When I think of the days before the Supreme Court affirmed a legal right to abortion in the case of Roe v. Wade, I think of women who felt they had no good options. Women who had to call random phone numbers handed to them covertly on little slips of paper and trust that the information they received was legitimate. Women who were directed to go to dark buildings or houses and sneak into rooms and hope that the procedure would not leave them sick, infertile or dead. Women who felt like they could not turn to anyone in their life for support because they would be judged or even reported to the police for illegal activity. I think of women forced into exceptionally difficult positions to maintain their own bodily autonomy, do what they felt was best for them and access a health care procedure.
Forty-two years later, I see reports of people who have to take time off work multiple times and risk being fired, try desperately to find care for their kids and pull together whatever little bit of money they may have to pay for abortion care. I read about people who are driving six, eight or ten hours to find a licensed provider. I hear stories from my friends who volunteer on abortion fund hotlines where people are selling their belongings and saving over weeks and then realizing that they have been pushed past what is to them an invisible line where the procedure is more expensive and not out of reach because of cost or an arbitrary cut off created by politicians.
People who need to seek an abortion in 2015 have a legal right to access care, but for far too many people that right is just not a reality. We must do better not only to ensure access to abortion care, but also the promise of Roe.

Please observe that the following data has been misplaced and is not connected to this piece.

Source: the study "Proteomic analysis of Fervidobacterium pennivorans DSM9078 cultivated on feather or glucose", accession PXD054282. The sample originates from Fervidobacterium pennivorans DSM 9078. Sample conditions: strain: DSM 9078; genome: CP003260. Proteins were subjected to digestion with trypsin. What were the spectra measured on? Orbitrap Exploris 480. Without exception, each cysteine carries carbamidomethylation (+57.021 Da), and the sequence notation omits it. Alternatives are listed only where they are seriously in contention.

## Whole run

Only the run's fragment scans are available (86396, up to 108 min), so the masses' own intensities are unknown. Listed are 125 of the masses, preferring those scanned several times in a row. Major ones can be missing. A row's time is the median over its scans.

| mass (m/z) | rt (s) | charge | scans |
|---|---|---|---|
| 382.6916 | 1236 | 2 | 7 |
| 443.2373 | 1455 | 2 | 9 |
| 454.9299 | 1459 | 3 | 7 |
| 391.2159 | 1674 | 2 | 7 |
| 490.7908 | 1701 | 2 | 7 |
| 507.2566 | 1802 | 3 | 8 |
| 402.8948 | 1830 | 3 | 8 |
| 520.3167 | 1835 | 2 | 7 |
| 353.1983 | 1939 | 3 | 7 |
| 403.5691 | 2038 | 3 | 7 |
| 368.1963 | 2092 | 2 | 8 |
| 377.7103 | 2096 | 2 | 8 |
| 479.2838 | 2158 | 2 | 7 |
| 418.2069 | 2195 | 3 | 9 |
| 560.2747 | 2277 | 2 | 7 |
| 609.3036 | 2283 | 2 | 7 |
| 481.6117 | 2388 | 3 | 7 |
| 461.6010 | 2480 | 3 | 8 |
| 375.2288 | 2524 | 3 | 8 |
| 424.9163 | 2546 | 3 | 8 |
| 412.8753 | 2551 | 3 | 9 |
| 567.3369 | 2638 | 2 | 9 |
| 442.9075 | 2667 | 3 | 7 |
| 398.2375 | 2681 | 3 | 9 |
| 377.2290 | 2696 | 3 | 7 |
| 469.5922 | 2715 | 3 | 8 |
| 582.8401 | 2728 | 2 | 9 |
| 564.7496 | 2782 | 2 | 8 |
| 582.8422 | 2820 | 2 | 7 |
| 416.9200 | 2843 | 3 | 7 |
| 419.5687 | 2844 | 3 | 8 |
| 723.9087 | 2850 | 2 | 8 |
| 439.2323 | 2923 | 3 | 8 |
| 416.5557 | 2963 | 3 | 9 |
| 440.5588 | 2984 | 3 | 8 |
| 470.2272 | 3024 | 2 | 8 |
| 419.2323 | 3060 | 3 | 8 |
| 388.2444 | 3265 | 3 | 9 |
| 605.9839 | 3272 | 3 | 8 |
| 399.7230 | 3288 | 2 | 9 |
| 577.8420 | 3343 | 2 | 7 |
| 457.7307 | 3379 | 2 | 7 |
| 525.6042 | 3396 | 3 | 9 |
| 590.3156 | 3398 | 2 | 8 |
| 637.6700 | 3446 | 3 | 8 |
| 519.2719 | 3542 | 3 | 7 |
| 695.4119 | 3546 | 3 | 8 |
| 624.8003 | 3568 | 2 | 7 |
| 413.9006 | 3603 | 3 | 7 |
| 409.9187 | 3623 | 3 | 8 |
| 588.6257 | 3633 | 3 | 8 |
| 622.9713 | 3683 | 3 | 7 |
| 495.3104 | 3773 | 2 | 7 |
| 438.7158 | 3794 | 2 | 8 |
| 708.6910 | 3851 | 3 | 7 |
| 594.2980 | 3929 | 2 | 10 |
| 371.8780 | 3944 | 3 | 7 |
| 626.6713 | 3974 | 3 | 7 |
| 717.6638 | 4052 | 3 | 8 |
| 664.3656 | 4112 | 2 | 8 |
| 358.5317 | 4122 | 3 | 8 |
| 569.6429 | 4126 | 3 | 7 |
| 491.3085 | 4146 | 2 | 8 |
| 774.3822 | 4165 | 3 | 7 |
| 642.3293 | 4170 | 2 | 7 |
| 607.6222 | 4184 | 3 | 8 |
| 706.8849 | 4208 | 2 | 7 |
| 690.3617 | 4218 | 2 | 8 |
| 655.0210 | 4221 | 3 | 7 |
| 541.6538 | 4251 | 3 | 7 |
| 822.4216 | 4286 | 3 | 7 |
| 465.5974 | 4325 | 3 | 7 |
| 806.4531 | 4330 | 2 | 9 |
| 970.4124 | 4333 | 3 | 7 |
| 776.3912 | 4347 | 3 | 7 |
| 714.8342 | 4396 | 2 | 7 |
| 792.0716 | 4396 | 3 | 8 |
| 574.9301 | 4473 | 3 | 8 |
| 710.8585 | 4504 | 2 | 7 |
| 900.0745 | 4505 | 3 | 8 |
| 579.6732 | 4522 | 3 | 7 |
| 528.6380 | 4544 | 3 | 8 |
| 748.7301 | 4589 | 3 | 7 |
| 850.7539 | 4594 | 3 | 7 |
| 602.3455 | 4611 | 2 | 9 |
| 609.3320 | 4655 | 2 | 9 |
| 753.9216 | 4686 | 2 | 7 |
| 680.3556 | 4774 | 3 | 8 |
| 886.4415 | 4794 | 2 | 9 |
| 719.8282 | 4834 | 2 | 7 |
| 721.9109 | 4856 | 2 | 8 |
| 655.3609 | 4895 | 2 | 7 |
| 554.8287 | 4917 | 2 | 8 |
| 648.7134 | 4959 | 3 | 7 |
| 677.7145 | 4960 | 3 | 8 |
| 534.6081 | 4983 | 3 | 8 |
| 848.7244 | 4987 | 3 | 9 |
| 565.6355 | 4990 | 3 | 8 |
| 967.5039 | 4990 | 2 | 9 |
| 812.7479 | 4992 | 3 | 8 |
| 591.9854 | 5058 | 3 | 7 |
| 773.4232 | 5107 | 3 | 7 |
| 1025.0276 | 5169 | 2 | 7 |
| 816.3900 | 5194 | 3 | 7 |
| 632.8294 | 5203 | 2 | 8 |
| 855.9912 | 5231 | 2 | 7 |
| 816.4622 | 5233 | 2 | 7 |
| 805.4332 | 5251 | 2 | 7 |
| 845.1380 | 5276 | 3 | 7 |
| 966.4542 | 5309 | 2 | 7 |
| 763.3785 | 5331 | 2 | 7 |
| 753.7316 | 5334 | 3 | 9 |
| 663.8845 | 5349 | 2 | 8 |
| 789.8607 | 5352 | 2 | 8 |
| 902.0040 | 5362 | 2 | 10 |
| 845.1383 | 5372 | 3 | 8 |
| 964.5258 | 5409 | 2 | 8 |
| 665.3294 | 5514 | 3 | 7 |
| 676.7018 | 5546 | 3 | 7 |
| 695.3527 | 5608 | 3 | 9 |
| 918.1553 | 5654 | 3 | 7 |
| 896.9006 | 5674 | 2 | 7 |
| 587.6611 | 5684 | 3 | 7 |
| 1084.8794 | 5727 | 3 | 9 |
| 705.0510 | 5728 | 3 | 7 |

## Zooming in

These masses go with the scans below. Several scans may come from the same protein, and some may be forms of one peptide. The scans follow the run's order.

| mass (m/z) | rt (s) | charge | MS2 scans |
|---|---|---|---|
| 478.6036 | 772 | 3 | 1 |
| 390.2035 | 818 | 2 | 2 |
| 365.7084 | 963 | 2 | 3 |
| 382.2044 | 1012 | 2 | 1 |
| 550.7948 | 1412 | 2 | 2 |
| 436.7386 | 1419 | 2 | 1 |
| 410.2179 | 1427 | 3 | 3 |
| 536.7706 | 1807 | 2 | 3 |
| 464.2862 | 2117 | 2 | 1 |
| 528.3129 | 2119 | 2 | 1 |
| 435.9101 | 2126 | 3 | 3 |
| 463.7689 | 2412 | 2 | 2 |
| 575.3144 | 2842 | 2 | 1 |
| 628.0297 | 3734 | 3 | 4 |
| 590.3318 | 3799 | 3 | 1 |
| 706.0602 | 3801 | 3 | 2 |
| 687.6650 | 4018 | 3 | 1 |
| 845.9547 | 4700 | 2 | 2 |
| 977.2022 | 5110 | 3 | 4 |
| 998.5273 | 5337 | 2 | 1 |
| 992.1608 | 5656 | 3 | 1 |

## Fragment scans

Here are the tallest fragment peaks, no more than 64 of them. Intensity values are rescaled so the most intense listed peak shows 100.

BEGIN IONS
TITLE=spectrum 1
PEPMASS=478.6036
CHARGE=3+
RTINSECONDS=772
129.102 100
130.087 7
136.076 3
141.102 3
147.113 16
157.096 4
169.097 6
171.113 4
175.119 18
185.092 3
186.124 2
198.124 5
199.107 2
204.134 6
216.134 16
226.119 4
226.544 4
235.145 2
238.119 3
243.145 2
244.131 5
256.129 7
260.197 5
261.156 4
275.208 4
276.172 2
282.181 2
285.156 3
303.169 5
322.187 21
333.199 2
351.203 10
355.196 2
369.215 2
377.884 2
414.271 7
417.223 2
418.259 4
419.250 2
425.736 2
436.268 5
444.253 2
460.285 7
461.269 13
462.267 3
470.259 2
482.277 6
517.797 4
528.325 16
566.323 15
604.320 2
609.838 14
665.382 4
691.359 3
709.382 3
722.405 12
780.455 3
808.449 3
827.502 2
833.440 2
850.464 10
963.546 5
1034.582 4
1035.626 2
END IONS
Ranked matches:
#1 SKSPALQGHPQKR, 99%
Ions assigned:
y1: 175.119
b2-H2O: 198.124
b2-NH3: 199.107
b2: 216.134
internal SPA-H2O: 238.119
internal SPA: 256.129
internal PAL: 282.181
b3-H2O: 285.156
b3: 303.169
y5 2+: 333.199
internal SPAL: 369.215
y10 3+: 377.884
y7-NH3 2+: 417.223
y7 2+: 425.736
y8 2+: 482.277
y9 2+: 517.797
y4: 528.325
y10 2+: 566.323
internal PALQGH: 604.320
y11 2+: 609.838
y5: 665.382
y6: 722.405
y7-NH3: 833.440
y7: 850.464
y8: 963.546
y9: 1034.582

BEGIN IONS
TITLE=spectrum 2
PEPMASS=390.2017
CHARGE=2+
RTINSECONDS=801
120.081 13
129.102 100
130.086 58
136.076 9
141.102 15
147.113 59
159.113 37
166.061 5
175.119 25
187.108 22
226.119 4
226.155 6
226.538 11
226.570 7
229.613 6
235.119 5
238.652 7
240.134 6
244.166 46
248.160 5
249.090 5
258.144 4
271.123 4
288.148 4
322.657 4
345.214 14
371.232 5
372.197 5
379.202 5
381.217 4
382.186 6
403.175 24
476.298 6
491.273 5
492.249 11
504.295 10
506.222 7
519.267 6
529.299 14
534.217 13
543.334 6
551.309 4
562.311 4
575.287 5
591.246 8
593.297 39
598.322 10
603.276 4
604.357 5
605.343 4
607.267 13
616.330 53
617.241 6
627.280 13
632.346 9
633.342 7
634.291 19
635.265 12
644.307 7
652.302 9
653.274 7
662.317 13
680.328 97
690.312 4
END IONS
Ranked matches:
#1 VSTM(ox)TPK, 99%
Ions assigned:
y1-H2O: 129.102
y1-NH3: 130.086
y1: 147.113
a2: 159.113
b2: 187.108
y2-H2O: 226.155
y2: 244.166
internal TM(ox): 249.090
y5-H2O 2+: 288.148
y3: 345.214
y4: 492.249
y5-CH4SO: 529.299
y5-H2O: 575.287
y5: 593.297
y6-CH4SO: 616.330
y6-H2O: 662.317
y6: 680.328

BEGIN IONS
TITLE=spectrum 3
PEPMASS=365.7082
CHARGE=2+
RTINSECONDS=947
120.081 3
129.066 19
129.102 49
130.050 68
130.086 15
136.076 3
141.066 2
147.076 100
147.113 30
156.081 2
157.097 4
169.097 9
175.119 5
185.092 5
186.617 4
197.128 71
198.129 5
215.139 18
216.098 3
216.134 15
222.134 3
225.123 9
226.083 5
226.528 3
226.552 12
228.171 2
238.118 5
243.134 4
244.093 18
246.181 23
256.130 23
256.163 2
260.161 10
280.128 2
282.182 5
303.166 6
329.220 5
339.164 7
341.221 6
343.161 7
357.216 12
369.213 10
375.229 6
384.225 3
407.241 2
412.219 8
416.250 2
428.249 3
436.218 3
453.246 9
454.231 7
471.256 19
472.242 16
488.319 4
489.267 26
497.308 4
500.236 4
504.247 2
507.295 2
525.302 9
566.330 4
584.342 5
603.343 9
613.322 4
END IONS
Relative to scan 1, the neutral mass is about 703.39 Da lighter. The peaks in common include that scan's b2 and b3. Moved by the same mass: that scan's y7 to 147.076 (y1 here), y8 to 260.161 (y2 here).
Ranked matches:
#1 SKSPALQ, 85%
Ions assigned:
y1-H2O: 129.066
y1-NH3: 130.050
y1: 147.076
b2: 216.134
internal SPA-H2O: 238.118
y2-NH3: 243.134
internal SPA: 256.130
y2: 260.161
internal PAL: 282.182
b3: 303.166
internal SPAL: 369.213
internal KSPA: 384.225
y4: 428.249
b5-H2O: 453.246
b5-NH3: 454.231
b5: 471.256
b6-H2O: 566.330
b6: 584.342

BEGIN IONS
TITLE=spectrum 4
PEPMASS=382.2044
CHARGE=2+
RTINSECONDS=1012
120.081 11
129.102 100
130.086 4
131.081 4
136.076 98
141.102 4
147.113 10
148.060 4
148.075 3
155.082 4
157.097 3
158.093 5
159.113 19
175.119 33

Roe affirmed that people should be able to seek legal abortion care, but it is so much more than that. It is about women being able to say what happens to their body and make decisions about their future. As I think today about the anniversary, I commit myself to the work to push back on the restrictions that are chipping away at access to care for far too many people – from legislation that is designed to close clinics and cut off availability to laws that deny health coverage for abortion and make services unaffordable. We must also speak out for the policies that enable people to plan healthy pregnancies and prevent unintended pregnancies – from sex education to contraception coverage and family planning funding. And we need to push for legislation and cultural change that ensures that when someone is ready become a parent that they have the support they need – from pregnant worker accommodations to paid family leave to adoption policies that don’t exclude LGBT people or people with disabilities to a fair wage and a safe place to raise their kids where they won’t have to constantly worry if they will make it home.
There is much work to be done. Let’s make not just today, but every day one that we celebrate the promise of Roe and do all we can to make it real for us all.